Comparison of one-, six- and 24-hour ambulatory electrocardiographic monitoring for ventricular arrhythmia as a predictor of mortality in survivors of acute myocardial infarction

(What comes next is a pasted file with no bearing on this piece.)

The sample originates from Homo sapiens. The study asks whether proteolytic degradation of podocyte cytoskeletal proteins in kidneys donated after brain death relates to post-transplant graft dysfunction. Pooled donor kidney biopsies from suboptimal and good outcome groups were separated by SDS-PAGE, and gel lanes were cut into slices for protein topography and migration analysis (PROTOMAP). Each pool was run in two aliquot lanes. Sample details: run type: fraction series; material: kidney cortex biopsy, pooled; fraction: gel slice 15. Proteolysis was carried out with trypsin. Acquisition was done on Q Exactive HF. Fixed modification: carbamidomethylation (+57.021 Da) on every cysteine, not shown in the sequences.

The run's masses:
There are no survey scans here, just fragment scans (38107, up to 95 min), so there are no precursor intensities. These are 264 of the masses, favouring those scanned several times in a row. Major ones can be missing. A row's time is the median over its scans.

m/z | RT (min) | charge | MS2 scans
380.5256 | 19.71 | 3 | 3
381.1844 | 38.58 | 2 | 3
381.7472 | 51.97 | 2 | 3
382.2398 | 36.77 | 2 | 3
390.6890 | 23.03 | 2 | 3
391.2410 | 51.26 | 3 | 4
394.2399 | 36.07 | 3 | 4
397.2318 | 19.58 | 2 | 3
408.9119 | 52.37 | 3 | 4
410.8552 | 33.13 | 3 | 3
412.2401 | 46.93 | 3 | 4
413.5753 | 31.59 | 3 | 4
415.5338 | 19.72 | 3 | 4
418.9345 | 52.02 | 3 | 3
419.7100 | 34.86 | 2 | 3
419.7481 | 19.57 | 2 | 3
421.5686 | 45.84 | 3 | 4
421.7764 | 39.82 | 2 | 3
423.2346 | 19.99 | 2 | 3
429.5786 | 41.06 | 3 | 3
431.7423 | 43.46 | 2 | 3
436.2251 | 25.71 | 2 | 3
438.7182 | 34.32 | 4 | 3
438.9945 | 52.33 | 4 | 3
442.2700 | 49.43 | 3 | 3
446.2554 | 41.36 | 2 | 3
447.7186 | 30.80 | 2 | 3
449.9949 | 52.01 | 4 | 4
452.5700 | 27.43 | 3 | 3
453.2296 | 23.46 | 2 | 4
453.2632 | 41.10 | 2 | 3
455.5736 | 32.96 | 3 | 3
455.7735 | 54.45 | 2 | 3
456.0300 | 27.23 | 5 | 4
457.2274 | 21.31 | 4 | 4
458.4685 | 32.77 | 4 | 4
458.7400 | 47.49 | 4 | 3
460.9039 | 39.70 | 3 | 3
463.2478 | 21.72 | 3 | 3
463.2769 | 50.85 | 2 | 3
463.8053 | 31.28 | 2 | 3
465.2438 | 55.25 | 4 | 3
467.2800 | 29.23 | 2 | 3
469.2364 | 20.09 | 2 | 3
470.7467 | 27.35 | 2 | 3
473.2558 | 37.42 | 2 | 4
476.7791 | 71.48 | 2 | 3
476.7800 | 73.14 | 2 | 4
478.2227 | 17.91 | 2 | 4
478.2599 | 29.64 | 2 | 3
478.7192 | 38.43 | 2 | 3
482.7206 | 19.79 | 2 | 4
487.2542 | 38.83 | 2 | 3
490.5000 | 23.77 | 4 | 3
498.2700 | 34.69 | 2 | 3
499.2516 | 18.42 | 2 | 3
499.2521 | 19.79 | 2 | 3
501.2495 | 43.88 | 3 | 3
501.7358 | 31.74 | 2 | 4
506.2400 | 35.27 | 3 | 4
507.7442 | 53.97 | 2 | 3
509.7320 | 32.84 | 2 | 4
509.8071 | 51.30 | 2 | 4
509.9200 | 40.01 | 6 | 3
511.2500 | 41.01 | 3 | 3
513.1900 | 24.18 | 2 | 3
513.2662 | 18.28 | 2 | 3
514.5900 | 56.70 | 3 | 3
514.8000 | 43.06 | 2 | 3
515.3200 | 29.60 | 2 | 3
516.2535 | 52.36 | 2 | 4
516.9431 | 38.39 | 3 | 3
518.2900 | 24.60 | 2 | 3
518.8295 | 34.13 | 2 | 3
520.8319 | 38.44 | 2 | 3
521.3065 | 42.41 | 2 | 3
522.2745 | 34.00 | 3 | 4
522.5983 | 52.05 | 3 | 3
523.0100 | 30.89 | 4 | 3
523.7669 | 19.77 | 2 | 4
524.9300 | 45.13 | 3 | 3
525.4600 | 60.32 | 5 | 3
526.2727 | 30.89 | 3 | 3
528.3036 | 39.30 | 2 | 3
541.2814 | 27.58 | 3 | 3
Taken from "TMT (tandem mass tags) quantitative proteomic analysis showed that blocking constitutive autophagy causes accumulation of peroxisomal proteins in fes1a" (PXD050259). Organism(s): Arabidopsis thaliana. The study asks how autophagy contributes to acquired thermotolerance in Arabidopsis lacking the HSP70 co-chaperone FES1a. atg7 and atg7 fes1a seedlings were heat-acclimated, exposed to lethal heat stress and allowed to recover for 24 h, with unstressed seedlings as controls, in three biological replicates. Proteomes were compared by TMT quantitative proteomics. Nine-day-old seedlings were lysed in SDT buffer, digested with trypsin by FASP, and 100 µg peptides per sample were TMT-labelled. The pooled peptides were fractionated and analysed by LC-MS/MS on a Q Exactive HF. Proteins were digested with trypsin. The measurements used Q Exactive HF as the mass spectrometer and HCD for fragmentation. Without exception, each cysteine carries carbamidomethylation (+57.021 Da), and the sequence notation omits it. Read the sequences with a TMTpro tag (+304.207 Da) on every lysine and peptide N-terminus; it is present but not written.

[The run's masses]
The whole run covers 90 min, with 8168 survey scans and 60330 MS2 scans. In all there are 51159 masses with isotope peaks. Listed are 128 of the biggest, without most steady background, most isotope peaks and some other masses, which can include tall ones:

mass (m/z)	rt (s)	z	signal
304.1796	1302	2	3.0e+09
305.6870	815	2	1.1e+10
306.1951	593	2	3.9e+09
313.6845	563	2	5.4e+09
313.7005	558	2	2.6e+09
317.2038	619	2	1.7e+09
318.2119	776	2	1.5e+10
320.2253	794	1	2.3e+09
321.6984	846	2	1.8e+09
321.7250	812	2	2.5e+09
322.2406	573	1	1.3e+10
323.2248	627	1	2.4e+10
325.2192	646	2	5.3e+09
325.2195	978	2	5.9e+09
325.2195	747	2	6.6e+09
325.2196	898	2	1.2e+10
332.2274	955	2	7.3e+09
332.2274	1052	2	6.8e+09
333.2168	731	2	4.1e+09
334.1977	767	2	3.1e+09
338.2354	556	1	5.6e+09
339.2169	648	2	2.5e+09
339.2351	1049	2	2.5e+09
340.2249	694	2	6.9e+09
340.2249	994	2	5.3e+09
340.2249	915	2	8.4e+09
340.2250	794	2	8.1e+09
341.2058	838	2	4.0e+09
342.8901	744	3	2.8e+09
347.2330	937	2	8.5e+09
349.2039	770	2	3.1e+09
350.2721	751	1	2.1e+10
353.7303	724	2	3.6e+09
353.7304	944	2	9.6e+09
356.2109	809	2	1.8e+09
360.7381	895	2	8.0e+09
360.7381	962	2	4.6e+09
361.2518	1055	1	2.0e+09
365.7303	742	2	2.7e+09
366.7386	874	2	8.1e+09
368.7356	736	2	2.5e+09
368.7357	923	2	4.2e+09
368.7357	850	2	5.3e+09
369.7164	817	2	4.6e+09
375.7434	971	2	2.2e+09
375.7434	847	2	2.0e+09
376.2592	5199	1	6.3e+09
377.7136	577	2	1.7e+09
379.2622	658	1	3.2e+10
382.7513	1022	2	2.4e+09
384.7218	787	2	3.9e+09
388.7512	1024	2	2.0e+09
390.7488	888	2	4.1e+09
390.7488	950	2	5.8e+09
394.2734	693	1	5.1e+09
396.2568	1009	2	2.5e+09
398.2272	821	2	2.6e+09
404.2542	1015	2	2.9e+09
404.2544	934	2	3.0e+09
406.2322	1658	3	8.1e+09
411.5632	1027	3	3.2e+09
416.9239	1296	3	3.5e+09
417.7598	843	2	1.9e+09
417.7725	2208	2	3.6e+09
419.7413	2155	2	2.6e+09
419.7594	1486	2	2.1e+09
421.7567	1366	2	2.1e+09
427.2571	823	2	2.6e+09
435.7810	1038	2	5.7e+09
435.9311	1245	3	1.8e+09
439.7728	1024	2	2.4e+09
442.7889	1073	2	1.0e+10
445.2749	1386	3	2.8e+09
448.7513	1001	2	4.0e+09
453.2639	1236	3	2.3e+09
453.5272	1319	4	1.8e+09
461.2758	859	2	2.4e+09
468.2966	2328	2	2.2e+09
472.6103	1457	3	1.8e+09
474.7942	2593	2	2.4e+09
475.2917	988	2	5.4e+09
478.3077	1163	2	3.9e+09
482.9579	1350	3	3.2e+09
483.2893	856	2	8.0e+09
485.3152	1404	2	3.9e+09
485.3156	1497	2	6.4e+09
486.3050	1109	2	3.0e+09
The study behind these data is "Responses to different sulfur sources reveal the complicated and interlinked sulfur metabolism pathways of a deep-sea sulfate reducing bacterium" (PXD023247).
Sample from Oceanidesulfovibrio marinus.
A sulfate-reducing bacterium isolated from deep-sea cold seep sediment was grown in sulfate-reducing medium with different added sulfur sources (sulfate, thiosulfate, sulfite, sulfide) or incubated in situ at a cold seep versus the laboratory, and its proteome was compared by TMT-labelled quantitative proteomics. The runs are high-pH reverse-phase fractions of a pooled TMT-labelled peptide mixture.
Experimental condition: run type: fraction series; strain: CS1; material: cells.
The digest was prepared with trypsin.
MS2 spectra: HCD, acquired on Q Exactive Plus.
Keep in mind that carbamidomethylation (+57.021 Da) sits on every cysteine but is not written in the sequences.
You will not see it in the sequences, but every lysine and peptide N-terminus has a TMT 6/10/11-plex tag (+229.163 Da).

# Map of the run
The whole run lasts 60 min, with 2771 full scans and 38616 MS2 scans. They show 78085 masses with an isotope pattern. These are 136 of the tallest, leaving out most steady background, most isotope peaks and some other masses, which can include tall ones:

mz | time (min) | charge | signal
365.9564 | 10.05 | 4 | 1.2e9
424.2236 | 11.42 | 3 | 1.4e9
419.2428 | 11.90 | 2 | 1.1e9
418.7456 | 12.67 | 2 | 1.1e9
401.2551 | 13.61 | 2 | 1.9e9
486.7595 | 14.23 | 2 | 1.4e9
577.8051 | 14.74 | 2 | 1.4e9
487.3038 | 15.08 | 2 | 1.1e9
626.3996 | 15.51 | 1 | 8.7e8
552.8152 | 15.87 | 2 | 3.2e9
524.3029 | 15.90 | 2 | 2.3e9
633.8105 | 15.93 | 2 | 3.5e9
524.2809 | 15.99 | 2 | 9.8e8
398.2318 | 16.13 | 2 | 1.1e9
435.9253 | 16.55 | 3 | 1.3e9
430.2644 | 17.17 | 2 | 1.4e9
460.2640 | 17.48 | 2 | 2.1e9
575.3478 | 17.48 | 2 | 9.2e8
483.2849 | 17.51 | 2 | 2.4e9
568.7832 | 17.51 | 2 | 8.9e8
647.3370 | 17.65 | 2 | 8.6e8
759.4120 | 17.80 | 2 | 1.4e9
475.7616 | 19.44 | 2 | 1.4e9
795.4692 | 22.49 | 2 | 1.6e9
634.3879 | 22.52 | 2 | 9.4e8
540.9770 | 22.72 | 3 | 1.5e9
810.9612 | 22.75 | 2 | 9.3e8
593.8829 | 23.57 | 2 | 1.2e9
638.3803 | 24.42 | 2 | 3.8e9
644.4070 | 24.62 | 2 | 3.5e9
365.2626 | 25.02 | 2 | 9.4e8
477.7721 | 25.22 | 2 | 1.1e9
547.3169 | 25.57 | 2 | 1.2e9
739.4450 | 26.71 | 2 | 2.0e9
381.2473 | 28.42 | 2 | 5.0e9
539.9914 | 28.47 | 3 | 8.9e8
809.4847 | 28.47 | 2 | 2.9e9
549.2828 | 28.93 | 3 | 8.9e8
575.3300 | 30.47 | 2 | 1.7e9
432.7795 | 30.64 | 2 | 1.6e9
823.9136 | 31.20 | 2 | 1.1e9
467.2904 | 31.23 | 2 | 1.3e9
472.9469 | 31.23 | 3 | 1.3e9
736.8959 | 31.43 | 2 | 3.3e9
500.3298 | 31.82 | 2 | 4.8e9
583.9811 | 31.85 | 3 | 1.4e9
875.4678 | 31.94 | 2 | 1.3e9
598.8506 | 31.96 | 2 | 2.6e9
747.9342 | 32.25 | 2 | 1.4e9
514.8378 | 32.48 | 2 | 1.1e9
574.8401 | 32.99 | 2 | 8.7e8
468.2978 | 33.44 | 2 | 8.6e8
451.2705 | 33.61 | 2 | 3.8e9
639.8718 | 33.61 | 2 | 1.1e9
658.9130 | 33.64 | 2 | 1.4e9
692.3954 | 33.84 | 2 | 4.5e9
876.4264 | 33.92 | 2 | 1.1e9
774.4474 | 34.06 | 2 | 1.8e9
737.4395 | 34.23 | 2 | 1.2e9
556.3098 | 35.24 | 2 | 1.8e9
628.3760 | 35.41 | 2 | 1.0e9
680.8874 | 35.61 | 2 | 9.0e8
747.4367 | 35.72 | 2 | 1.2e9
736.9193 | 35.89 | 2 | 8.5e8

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To compare 1-, 6- and 24-hour ambulatory electrocardiograms for prediction of mortality after acute myocardial infarction (AMI), all patients with AMI hospitalized in Hamilton, Ontario during 1 year were identified. There were 683 patients discharged alive after AMI. One-, 6- and 24-hour ambulatory electrocardiographic results were available in 565 patients, and follow-up mortality data at 1 year was available in 560. Mean age of the patients was 64 years; 160 (29%) had previous AMI and 105 (19%) had had congestive heart failure. One hundred and fifty-two patients (27%) were receiving beta blockers, and 31 (6%) were receiving antiarrhythmic drugs. Regression modeling of survival times up to 1 year showed that all 3 durations of recording were univariate predictors of mortality. Using greater than 10 ventricular premature complexes/hour as the criterion of a positive test, neither the 6- nor 24-hour data contained statistically significant residual explanatory power after the 1-hour data were accounted for by the model. The longer durations of recording increased sensitivity at a cost of decreased specificity. The positive and negative predictive values of the 3 durations of recording were virtually identical. The presence of ventricular tachycardia was not a significant predictor of mortality in this population. There appears to be no benefit to ambulatory electrocardiographic recordings greater than 1 hour when they are to be used for prediction of 1-year mortality after AMI.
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